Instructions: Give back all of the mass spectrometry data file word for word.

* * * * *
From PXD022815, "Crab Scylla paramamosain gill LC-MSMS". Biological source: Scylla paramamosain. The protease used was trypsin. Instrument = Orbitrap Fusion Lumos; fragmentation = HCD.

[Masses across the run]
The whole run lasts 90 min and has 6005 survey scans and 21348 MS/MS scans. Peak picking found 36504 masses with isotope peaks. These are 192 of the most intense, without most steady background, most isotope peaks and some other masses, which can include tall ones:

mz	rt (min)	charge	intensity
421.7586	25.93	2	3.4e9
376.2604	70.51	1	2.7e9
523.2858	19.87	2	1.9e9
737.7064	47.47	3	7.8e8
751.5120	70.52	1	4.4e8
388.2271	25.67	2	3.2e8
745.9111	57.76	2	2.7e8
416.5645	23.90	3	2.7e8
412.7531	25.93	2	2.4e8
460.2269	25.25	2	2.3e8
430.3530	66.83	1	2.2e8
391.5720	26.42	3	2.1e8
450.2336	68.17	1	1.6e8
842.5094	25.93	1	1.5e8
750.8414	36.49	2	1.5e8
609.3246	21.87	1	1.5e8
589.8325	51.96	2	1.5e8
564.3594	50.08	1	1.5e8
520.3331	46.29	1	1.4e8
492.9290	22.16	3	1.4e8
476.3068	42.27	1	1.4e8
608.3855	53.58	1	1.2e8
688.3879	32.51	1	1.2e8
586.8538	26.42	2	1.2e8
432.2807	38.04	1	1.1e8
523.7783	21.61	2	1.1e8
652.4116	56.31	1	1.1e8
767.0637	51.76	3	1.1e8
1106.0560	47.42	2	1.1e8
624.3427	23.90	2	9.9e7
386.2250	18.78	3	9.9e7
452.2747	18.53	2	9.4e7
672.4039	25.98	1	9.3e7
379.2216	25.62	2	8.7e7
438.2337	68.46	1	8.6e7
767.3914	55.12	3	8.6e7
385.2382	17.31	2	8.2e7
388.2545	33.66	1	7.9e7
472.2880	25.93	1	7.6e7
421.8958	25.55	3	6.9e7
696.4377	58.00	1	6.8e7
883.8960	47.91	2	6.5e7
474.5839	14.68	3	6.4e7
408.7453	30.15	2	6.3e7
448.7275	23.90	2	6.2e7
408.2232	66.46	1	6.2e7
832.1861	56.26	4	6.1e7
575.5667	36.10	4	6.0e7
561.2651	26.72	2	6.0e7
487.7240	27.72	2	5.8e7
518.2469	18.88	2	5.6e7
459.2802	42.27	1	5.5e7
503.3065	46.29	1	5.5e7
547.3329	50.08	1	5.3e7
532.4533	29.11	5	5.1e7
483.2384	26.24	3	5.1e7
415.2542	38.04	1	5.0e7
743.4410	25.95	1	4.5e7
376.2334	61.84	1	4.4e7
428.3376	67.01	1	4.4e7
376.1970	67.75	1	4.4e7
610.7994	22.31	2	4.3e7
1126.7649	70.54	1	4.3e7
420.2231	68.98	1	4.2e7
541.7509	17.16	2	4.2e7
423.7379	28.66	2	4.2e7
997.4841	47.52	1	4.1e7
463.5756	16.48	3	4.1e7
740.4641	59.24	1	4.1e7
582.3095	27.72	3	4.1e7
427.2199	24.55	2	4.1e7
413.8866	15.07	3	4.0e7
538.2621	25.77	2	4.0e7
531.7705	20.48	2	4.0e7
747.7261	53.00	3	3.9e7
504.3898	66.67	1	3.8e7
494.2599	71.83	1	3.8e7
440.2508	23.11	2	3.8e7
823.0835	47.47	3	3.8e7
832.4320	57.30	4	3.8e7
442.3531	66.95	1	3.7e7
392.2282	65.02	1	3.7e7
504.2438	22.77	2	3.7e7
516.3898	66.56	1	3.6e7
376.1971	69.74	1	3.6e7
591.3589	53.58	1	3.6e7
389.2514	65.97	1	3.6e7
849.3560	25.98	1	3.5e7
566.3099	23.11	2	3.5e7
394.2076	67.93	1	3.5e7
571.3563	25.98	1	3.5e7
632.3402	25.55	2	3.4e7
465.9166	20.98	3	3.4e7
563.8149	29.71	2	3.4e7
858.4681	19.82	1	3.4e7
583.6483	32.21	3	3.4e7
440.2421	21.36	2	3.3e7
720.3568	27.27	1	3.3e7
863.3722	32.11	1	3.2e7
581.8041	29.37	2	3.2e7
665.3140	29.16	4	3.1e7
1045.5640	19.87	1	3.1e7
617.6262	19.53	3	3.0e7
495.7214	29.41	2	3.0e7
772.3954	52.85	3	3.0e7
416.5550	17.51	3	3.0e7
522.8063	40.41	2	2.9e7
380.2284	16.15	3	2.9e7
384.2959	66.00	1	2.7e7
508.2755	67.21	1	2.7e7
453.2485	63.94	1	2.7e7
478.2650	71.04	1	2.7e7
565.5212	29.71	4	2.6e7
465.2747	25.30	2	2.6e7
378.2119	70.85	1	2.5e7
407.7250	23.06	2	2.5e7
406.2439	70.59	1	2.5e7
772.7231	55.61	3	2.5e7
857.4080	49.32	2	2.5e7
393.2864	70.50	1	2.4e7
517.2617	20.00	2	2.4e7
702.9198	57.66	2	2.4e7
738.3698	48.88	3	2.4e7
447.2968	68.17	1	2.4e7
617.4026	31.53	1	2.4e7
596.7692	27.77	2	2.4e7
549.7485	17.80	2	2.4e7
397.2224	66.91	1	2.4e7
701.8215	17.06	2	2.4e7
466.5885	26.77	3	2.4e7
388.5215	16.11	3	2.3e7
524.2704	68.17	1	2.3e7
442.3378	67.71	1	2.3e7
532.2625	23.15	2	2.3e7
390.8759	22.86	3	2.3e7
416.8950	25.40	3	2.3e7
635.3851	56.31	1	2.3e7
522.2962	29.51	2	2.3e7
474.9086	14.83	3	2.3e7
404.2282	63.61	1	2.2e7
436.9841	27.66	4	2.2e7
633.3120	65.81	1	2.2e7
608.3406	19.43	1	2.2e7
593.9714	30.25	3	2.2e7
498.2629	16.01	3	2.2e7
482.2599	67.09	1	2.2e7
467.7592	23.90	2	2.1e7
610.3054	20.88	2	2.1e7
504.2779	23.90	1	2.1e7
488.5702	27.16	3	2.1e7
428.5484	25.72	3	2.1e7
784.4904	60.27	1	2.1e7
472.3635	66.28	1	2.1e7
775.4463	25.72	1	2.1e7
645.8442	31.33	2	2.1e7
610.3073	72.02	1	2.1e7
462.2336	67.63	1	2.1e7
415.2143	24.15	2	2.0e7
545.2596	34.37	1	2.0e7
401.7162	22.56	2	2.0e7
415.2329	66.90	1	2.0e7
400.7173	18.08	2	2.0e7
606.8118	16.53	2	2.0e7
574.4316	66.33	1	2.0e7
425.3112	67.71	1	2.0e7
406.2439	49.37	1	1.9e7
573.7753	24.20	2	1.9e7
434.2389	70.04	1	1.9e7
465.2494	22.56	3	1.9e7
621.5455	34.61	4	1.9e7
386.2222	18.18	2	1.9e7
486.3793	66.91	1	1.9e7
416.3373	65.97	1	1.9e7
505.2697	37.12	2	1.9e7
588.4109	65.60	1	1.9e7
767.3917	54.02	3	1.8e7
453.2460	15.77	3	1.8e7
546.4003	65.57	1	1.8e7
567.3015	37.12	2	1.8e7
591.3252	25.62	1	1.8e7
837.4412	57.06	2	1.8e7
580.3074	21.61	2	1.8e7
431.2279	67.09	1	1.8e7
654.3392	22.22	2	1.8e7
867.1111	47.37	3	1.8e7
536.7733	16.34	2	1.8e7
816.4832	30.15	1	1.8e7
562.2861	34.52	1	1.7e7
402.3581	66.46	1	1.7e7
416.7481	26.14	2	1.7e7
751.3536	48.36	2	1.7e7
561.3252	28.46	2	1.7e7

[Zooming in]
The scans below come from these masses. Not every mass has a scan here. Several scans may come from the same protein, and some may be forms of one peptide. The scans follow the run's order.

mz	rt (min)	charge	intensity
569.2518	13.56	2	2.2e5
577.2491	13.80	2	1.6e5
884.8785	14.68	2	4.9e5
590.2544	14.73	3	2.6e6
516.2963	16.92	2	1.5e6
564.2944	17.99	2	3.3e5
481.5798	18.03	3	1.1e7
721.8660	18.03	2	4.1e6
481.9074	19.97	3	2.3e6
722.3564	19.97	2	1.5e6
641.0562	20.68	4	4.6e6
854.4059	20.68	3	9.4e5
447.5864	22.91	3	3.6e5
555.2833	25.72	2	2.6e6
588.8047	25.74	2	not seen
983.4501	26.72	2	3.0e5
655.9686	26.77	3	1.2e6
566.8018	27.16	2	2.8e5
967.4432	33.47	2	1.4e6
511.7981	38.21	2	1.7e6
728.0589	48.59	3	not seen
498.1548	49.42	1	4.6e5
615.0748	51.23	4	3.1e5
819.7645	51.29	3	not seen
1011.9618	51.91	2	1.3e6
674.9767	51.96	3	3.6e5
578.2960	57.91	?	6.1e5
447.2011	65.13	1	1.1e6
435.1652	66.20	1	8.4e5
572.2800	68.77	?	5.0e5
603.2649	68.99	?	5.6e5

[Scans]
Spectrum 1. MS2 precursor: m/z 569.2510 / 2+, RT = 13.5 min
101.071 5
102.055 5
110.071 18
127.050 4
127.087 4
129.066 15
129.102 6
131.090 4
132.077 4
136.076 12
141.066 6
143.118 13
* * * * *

From PXD022815, "Crab Scylla paramamosain gill LC-MSMS". Biological source: Scylla paramamosain. The protease used was trypsin. Instrument = Orbitrap Fusion Lumos; fragmentation = HCD.

[Masses across the run]
The whole run lasts 90 min and has 6005 survey scans and 21348 MS/MS scans. Peak picking found 36504 masses with isotope peaks. These are 192 of the most intense, without most steady background, most isotope peaks and some other masses, which can include tall ones:

mz	rt (min)	charge	intensity
421.7586	25.93	2	3.4e9
376.2604	70.51	1	2.7e9
523.2858	19.87	2	1.9e9
737.7064	47.47	3	7.8e8
751.5120	70.52	1	4.4e8
388.2271	25.67	2	3.2e8
745.9111	57.76	2	2.7e8
416.5645	23.90	3	2.7e8
412.7531	25.93	2	2.4e8
460.2269	25.25	2	2.3e8
430.3530	66.83	1	2.2e8
391.5720	26.42	3	2.1e8
450.2336	68.17	1	1.6e8
842.5094	25.93	1	1.5e8
750.8414	36.49	2	1.5e8
609.3246	21.87	1	1.5e8
589.8325	51.96	2	1.5e8
564.3594	50.08	1	1.5e8
520.3331	46.29	1	1.4e8
492.9290	22.16	3	1.4e8
476.3068	42.27	1	1.4e8
608.3855	53.58	1	1.2e8
688.3879	32.51	1	1.2e8
586.8538	26.42	2	1.2e8
432.2807	38.04	1	1.1e8
523.7783	21.61	2	1.1e8
652.4116	56.31	1	1.1e8
767.0637	51.76	3	1.1e8
1106.0560	47.42	2	1.1e8
624.3427	23.90	2	9.9e7
386.2250	18.78	3	9.9e7
452.2747	18.53	2	9.4e7
672.4039	25.98	1	9.3e7
379.2216	25.62	2	8.7e7
438.2337	68.46	1	8.6e7
767.3914	55.12	3	8.6e7
385.2382	17.31	2	8.2e7
388.2545	33.66	1	7.9e7
472.2880	25.93	1	7.6e7
421.8958	25.55	3	6.9e7
696.4377	58.00	1	6.8e7
883.8960	47.91	2	6.5e7
474.5839	14.68	3	6.4e7
408.7453	30.15	2	6.3e7
448.7275	23.90	2	6.2e7
408.2232	66.46	1	6.2e7
832.1861	56.26	4	6.1e7
575.5667	36.10	4	6.0e7
561.2651	26.72	2	6.0e7
487.7240	27.72	2	5.8e7
518.2469	18.88	2	5.6e7
459.2802	42.27	1	5.5e7
503.3065	46.29	1	5.5e7
547.3329	50.08	1	5.3e7
532.4533	29.11	5	5.1e7
483.2384	26.24	3	5.1e7
415.2542	38.04	1	5.0e7
743.4410	25.95	1	4.5e7
376.2334	61.84	1	4.4e7
428.3376	67.01	1	4.4e7
376.1970	67.75	1	4.4e7
610.7994	22.31	2	4.3e7
1126.7649	70.54	1	4.3e7
420.2231	68.98	1	4.2e7
541.7509	17.16	2	4.2e7
423.7379	28.66	2	4.2e7
997.4841	47.52	1	4.1e7
463.5756	16.48	3	4.1e7
740.4641	59.24	1	4.1e7
582.3095	27.72	3	4.1e7
427.2199	24.55	2	4.1e7
413.8866	15.07	3	4.0e7
538.2621	25.77	2	4.0e7
531.7705	20.48	2	4.0e7
747.7261	53.00	3	3.9e7
504.3898	66.67	1	3.8e7
494.2599	71.83	1	3.8e7
440.2508	23.11	2	3.8e7
823.0835	47.47	3	3.8e7
832.4320	57.30	4	3.8e7
442.3531	66.95	1	3.7e7
392.2282	65.02	1	3.7e7
504.2438	22.77	2	3.7e7
516.3898	66.56	1	3.6e7
376.1971	69.74	1	3.6e7
591.3589	53.58	1	3.6e7
389.2514	65.97	1	3.6e7
849.3560	25.98	1	3.5e7
566.3099	23.11	2	3.5e7
394.2076	67.93	1	3.5e7
571.3563	25.98	1	3.5e7
632.3402	25.55	2	3.4e7
465.9166	20.98	3	3.4e7
563.8149	29.71	2	3.4e7
858.4681	19.82	1	3.4e7
583.6483	32.21	3	3.4e7
440.2421	21.36	2	3.3e7
720.3568	27.27	1	3.3e7
863.3722	32.11	1	3.2e7
581.8041	29.37	2	3.2e7
665.3140	29.16	4	3.1e7
1045.5640	19.87	1	3.1e7
617.6262	19.53	3	3.0e7
495.7214	29.41	2	3.0e7
772.3954	52.85	3	3.0e7
416.5550	17.51	3	3.0e7
522.8063	40.41	2	2.9e7
380.2284	16.15	3	2.9e7
384.2959	66.00	1	2.7e7
508.2755	67.21	1	2.7e7
453.2485	63.94	1	2.7e7
478.2650	71.04	1	2.7e7
565.5212	29.71	4	2.6e7
465.2747	25.30	2	2.6e7
378.2119	70.85	1	2.5e7
407.7250	23.06	2	2.5e7
406.2439	70.59	1	2.5e7
772.7231	55.61	3	2.5e7
857.4080	49.32	2	2.5e7
393.2864	70.50	1	2.4e7
517.2617	20.00	2	2.4e7
702.9198	57.66	2	2.4e7
738.3698	48.88	3	2.4e7
447.2968	68.17	1	2.4e7
617.4026	31.53	1	2.4e7
596.7692	27.77	2	2.4e7
549.7485	17.80	2	2.4e7
397.2224	66.91	1	2.4e7
701.8215	17.06	2	2.4e7
466.5885	26.77	3	2.4e7
388.5215	16.11	3	2.3e7
524.2704	68.17	1	2.3e7
442.3378	67.71	1	2.3e7
532.2625	23.15	2	2.3e7
390.8759	22.86	3	2.3e7
416.8950	25.40	3	2.3e7
635.3851	56.31	1	2.3e7
522.2962	29.51	2	2.3e7
474.9086	14.83	3	2.3e7
404.2282	63.61	1	2.2e7
436.9841	27.66	4	2.2e7
633.3120	65.81	1	2.2e7
608.3406	19.43	1	2.2e7
593.9714	30.25	3	2.2e7
498.2629	16.01	3	2.2e7
482.2599	67.09	1	2.2e7
467.7592	23.90	2	2.1e7
610.3054	20.88	2	2.1e7
504.2779	23.90	1	2.1e7
488.5702	27.16	3	2.1e7
428.5484	25.72	3	2.1e7
784.4904	60.27	1	2.1e7
472.3635	66.28	1	2.1e7
775.4463	25.72	1	2.1e7
645.8442	31.33	2	2.1e7
610.3073	72.02	1	2.1e7
462.2336	67.63	1	2.1e7
415.2143	24.15	2	2.0e7
545.2596	34.37	1	2.0e7
401.7162	22.56	2	2.0e7
415.2329	66.90	1	2.0e7
400.7173	18.08	2	2.0e7
606.8118	16.53	2	2.0e7
574.4316	66.33	1	2.0e7
425.3112	67.71	1	2.0e7
406.2439	49.37	1	1.9e7
573.7753	24.20	2	1.9e7
434.2389	70.04	1	1.9e7
465.2494	22.56	3	1.9e7
621.5455	34.61	4	1.9e7
386.2222	18.18	2	1.9e7
486.3793	66.91	1	1.9e7
416.3373	65.97	1	1.9e7
505.2697	37.12	2	1.9e7
588.4109	65.60	1	1.9e7
767.3917	54.02	3	1.8e7
453.2460	15.77	3	1.8e7
546.4003	65.57	1	1.8e7
567.3015	37.12	2	1.8e7
591.3252	25.62	1	1.8e7
837.4412	57.06	2	1.8e7
580.3074	21.61	2	1.8e7
431.2279	67.09	1	1.8e7
654.3392	22.22	2	1.8e7
867.1111	47.37	3	1.8e7
536.7733	16.34	2	1.8e7
816.4832	30.15	1	1.8e7
562.2861	34.52	1	1.7e7
402.3581	66.46	1	1.7e7
416.7481	26.14	2	1.7e7
751.3536	48.36	2	1.7e7
561.3252	28.46	2	1.7e7

[Zooming in]
The scans below come from these masses. Not every mass has a scan here. Several scans may come from the same protein, and some may be forms of one peptide. The scans follow the run's order.

mz	rt (min)	charge	intensity
569.2518	13.56	2	2.2e5
577.2491	13.80	2	1.6e5
884.8785	14.68	2	4.9e5
590.2544	14.73	3	2.6e6
516.2963	16.92	2	1.5e6
564.2944	17.99	2	3.3e5
481.5798	18.03	3	1.1e7
721.8660	18.03	2	4.1e6
481.9074	19.97	3	2.3e6
722.3564	19.97	2	1.5e6
641.0562	20.68	4	4.6e6
854.4059	20.68	3	9.4e5
447.5864	22.91	3	3.6e5
555.2833	25.72	2	2.6e6
588.8047	25.74	2	not seen
983.4501	26.72	2	3.0e5
655.9686	26.77	3	1.2e6
566.8018	27.16	2	2.8e5
967.4432	33.47	2	1.4e6
511.7981	38.21	2	1.7e6
728.0589	48.59	3	not seen
498.1548	49.42	1	4.6e5
615.0748	51.23	4	3.1e5
819.7645	51.29	3	not seen
1011.9618	51.91	2	1.3e6
674.9767	51.96	3	3.6e5
578.2960	57.91	?	6.1e5
447.2011	65.13	1	1.1e6
435.1652	66.20	1	8.4e5
572.2800	68.77	?	5.0e5
603.2649	68.99	?	5.6e5

[Scans]
Spectrum 1. MS2 precursor: m/z 569.2510 / 2+, RT = 13.5 min
101.071 5
102.055 5
110.071 18
127.050 4
127.087 4
129.066 15
129.102 6
131.090 4
132.077 4
136.076 12
141.066 6
143.118 13